Dr. Michael Cho receives 2 NIH grants

August 20, 2018

Dr. Michael Cho, professor of biomedical sciences, has been awards two NIH grants titled 

"Development of novel immunogens to induce 10E8-like neutralizing antibodiesand "Induction of broadly neutralizing antibodies against CD4 binding site."

To learn more about each grant, see descriptions below.

Development of novel immunogens to induce 10E8-like neutralizing antibodies

Induction of broadly neutralizing antibodies (bnAbs) against HIV-1 is an utmost critical goal towards the development of a protective AIDS vaccine. In this R21 proposal, we will explore the feasibility of developing novel immunogens and evaluate its ability to prime antibody responses towards the neutralizing epitope targeted by a bnAb 10E8 on the membrane proximal external region (MPER) of HIV-1 gp41.  10E8 has been shown to neutralize ~98% of all HIV-1 isolates tested. Thus, our proposal to develop an immunogen that could lead to induction of 10E8-like bnAbs is highly significant. This proposal is based on the scientific premise that a priming immunogen (primogen) plays a critical role in generating a B-cell repertoire that will determine antibody responses during subsequent exposures to boosting immunogens. As such, developing a primogen that can induce antibodies directed predominantly against the 10E8 neutralizing epitope is of paramount importance. The major innovation and the focus of this proposal is HM6HB immunogen. It is comprised of a modified heptad repeat region 1 (HR1) and the MPER of gp41. It is predicted to form a stable six-helix bundle (6HB) structure. The primary objective of this proposal is to generate a lumazine synthase nanoparticle-based immunogen (HM6HB-LS) that could be used as a primogen to focus antibody responses towards the 10E8 neutralizing epitope. Successful completion of this study would overcome a critical roadblock towards development of a protective AIDS vaccine.

Induction of broadly neutralizing antibodies against CD4 binding site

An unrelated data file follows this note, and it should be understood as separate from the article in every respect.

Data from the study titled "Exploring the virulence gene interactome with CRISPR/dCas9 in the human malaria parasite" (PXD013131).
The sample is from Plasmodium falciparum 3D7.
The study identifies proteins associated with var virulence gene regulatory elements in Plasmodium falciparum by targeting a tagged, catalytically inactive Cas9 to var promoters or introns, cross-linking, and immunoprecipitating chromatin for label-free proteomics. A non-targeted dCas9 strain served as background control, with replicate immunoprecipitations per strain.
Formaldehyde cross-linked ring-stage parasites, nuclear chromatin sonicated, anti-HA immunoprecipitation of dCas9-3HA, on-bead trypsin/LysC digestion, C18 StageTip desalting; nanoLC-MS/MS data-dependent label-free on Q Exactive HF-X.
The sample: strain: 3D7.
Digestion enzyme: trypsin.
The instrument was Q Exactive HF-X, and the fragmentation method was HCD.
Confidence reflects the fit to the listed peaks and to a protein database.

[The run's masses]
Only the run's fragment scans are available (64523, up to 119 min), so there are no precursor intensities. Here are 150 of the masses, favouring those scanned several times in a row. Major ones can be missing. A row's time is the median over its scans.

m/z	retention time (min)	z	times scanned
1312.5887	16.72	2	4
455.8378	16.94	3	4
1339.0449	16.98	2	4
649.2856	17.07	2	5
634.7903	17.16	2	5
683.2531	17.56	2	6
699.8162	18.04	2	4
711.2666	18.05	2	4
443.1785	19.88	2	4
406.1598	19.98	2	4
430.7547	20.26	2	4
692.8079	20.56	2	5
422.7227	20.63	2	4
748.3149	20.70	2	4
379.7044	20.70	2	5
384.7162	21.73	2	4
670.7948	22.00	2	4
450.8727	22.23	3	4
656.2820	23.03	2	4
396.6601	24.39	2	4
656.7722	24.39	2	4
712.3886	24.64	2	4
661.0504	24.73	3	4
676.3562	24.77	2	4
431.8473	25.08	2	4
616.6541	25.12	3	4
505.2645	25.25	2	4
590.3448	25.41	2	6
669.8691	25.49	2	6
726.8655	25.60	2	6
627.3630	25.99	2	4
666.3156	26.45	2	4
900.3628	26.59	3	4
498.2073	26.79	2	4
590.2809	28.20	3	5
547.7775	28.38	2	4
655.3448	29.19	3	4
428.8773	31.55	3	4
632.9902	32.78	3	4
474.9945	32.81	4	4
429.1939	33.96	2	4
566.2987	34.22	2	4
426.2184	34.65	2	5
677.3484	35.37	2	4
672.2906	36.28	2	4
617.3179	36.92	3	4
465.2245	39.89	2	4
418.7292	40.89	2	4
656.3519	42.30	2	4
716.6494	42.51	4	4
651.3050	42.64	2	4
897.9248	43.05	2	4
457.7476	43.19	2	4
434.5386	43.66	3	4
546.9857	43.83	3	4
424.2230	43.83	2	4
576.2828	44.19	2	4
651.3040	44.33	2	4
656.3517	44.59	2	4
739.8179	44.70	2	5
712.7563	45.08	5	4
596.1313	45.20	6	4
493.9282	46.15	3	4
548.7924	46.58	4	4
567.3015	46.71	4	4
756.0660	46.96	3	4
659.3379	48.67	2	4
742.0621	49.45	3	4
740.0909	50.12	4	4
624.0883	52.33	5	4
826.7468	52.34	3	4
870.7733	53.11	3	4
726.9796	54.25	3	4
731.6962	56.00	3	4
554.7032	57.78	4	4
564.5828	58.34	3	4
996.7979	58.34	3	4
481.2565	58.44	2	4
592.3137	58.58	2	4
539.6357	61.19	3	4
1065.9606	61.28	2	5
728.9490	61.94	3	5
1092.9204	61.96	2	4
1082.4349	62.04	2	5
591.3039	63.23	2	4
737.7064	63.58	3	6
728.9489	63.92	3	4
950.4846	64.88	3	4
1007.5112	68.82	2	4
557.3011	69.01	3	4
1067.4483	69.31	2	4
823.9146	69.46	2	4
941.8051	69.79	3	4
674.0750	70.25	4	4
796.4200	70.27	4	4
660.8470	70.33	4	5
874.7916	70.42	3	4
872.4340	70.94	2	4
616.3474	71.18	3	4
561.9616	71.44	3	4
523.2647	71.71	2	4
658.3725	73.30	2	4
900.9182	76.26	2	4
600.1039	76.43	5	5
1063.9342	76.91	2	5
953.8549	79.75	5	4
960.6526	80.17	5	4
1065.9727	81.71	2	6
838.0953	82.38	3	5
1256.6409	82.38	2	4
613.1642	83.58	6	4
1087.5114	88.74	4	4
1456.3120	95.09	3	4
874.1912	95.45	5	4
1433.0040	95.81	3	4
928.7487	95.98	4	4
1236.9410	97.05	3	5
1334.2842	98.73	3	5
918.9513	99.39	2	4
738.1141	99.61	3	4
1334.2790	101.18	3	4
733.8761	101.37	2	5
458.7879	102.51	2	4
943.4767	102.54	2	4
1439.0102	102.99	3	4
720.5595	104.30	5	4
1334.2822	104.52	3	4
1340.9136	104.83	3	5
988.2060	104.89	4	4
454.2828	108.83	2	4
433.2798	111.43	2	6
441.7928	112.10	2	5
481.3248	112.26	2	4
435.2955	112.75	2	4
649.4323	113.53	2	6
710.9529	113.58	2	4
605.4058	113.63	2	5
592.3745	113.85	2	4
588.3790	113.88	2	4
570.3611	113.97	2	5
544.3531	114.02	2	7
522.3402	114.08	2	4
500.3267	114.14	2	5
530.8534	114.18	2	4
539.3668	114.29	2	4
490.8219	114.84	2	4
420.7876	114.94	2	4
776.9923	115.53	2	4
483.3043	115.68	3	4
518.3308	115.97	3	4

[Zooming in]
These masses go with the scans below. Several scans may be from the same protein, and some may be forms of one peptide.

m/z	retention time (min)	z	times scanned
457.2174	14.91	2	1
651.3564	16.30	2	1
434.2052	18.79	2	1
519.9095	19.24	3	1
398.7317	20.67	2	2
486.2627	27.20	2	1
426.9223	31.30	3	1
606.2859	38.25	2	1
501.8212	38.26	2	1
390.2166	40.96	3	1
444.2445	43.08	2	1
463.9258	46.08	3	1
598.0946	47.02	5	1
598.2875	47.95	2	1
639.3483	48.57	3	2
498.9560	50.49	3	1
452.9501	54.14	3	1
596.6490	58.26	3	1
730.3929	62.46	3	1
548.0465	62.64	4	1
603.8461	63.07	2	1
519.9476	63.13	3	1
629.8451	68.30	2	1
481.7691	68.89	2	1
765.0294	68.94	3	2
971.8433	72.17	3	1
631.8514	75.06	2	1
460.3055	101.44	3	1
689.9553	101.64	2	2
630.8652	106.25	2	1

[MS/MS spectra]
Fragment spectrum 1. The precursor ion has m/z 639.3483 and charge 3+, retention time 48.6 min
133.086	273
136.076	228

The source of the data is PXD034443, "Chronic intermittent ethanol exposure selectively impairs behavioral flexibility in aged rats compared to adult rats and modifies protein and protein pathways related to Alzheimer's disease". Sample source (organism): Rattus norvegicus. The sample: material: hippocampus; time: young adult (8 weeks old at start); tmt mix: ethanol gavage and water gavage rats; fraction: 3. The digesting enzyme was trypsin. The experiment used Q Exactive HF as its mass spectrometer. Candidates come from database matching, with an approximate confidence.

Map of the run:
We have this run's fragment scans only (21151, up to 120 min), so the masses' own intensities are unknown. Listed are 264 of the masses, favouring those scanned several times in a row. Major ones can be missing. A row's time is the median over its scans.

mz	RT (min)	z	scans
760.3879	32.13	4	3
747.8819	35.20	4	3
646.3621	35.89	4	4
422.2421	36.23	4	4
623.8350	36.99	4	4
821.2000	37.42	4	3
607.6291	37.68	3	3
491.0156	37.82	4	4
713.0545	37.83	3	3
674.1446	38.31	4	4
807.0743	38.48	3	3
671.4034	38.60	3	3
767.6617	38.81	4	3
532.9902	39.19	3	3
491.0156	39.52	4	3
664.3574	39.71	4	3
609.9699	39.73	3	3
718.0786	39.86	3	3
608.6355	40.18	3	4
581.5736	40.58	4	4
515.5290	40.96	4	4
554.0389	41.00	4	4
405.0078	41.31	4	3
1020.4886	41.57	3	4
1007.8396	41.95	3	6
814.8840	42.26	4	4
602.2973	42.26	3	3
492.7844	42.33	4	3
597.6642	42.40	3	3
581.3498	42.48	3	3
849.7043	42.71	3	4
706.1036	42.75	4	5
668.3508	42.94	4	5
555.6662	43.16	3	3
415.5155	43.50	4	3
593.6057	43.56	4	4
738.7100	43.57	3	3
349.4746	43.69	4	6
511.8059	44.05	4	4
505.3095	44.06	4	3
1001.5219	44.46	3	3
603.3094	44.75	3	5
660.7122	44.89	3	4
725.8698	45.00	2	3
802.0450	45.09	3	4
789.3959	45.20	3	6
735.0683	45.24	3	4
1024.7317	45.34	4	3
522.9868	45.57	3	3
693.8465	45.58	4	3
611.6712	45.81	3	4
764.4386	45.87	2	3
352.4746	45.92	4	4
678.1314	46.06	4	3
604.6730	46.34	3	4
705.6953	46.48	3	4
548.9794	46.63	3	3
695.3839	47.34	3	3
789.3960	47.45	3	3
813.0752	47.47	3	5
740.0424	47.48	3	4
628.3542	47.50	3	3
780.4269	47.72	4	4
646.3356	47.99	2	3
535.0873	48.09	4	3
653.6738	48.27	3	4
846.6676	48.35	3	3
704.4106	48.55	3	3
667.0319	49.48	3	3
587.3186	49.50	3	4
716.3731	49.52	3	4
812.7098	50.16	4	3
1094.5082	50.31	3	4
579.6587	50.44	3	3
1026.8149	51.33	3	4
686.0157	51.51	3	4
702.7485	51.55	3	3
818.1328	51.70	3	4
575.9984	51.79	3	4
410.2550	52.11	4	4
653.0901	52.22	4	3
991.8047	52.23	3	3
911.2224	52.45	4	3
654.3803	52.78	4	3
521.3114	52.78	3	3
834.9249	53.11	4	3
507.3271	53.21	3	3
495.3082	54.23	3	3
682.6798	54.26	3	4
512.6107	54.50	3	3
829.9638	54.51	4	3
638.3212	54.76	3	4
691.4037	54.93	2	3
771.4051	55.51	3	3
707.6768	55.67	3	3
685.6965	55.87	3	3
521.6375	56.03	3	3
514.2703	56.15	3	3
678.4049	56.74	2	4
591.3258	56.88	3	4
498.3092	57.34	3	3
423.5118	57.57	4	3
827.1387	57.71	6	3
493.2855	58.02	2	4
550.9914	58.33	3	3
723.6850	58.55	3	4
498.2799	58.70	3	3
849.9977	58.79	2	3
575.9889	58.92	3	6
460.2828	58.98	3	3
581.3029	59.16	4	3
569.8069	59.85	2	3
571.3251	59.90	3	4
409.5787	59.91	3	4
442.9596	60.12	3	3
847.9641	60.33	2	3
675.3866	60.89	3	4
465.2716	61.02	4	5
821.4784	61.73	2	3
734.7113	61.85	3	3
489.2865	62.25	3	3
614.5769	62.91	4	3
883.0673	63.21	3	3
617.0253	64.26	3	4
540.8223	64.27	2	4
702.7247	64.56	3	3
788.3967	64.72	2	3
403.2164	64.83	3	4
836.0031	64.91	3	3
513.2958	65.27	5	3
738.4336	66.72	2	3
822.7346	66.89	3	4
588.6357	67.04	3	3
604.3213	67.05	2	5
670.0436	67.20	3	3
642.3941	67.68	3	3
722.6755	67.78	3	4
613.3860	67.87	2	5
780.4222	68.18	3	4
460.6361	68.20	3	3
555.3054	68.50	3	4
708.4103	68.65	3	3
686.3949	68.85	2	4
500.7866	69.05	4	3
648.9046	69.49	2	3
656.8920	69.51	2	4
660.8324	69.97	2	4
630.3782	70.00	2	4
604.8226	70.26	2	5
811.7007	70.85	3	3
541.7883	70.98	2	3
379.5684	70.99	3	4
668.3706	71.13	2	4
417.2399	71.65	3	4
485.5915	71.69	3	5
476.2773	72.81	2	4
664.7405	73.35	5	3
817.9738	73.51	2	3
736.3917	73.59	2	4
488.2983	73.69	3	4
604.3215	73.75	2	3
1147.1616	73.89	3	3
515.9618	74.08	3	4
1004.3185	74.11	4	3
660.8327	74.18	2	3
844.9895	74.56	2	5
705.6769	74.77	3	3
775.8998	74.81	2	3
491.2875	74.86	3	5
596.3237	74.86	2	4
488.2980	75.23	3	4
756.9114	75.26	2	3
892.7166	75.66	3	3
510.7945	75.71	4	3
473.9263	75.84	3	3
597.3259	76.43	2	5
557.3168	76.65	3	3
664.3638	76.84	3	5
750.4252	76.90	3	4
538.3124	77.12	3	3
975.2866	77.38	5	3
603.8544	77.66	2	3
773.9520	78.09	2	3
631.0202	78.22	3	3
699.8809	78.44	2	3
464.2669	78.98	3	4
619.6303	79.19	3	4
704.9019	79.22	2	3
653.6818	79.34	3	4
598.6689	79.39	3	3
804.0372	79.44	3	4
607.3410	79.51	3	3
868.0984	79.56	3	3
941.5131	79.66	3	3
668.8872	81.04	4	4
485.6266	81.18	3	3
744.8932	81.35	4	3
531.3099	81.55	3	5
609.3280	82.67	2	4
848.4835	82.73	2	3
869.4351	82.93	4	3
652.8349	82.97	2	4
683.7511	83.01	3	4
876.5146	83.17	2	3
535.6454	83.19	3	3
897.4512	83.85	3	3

There is a global urgency to develop a protective vaccine against HIV-1. Although neutralizing antibodies (nAbs) can provide effective prophylaxis against HIV-1 acquisition, eliciting those that are broadly reactive against many antigenically diverse HIV-1 isolates has been the major challenge and it remains a critical roadblock to AIDS vaccine development. The primary objective of this proposal is to establish a vaccine strategy that can elicit broadly neutralizing antibodies (bnAbs) against the CD4 binding site (CD4BS) of HIV-1 gp120 with a long-term goal of developing a protective AIDS vaccine. We will evaluate a novel IPAS-RAM vaccine strategy (Incremental, Phased Antigenic Stimulation for Rapid Antibody Maturation), using a combination of rationally designed envelope constructs derived from eOD-GT6, MSC3, 426c gp120 core, and BG505 SOSIP gp140. This proposal is based on the scientific premise that vaccine formulation and immunization schedule are just as critical as the immunogens themselves in eliciting antibody responses. The major hypotheses to be tested are (1) antibody responses mounted against multiple antigenically-distinct immunogens presented to the immune system concurrently will be different from those against the same immunogens presented individually, one at a time; (2) in a multiple-immunogen environment, relative dosages of each immunogen can affect immunodominance of B-cell epitopes; and (3) the sequential order of which different antigens are presented to the immune system will affect antibody responses. The basic concept of the IPAS-RAM vaccine strategy is to prime the immune system using a germline-targeting small immunogen to stimulate a broad spectrum of Abs against the CD4BS, then selectively amplify those that bind the native structure by boosting with progressively more native immunogens. What makes our IPAS-RAM strategy superior to simple sequential immunizations is that the immune system is exposed to different, but related, immunogens simultaneously in a phased manner, such that B cells stimulated by a smaller immunogen can concurrently engage common epitopes on a larger, more native immunogen. Successful completion of this study would establish a novel vaccine strategy to induce bnAbs against HIV-1.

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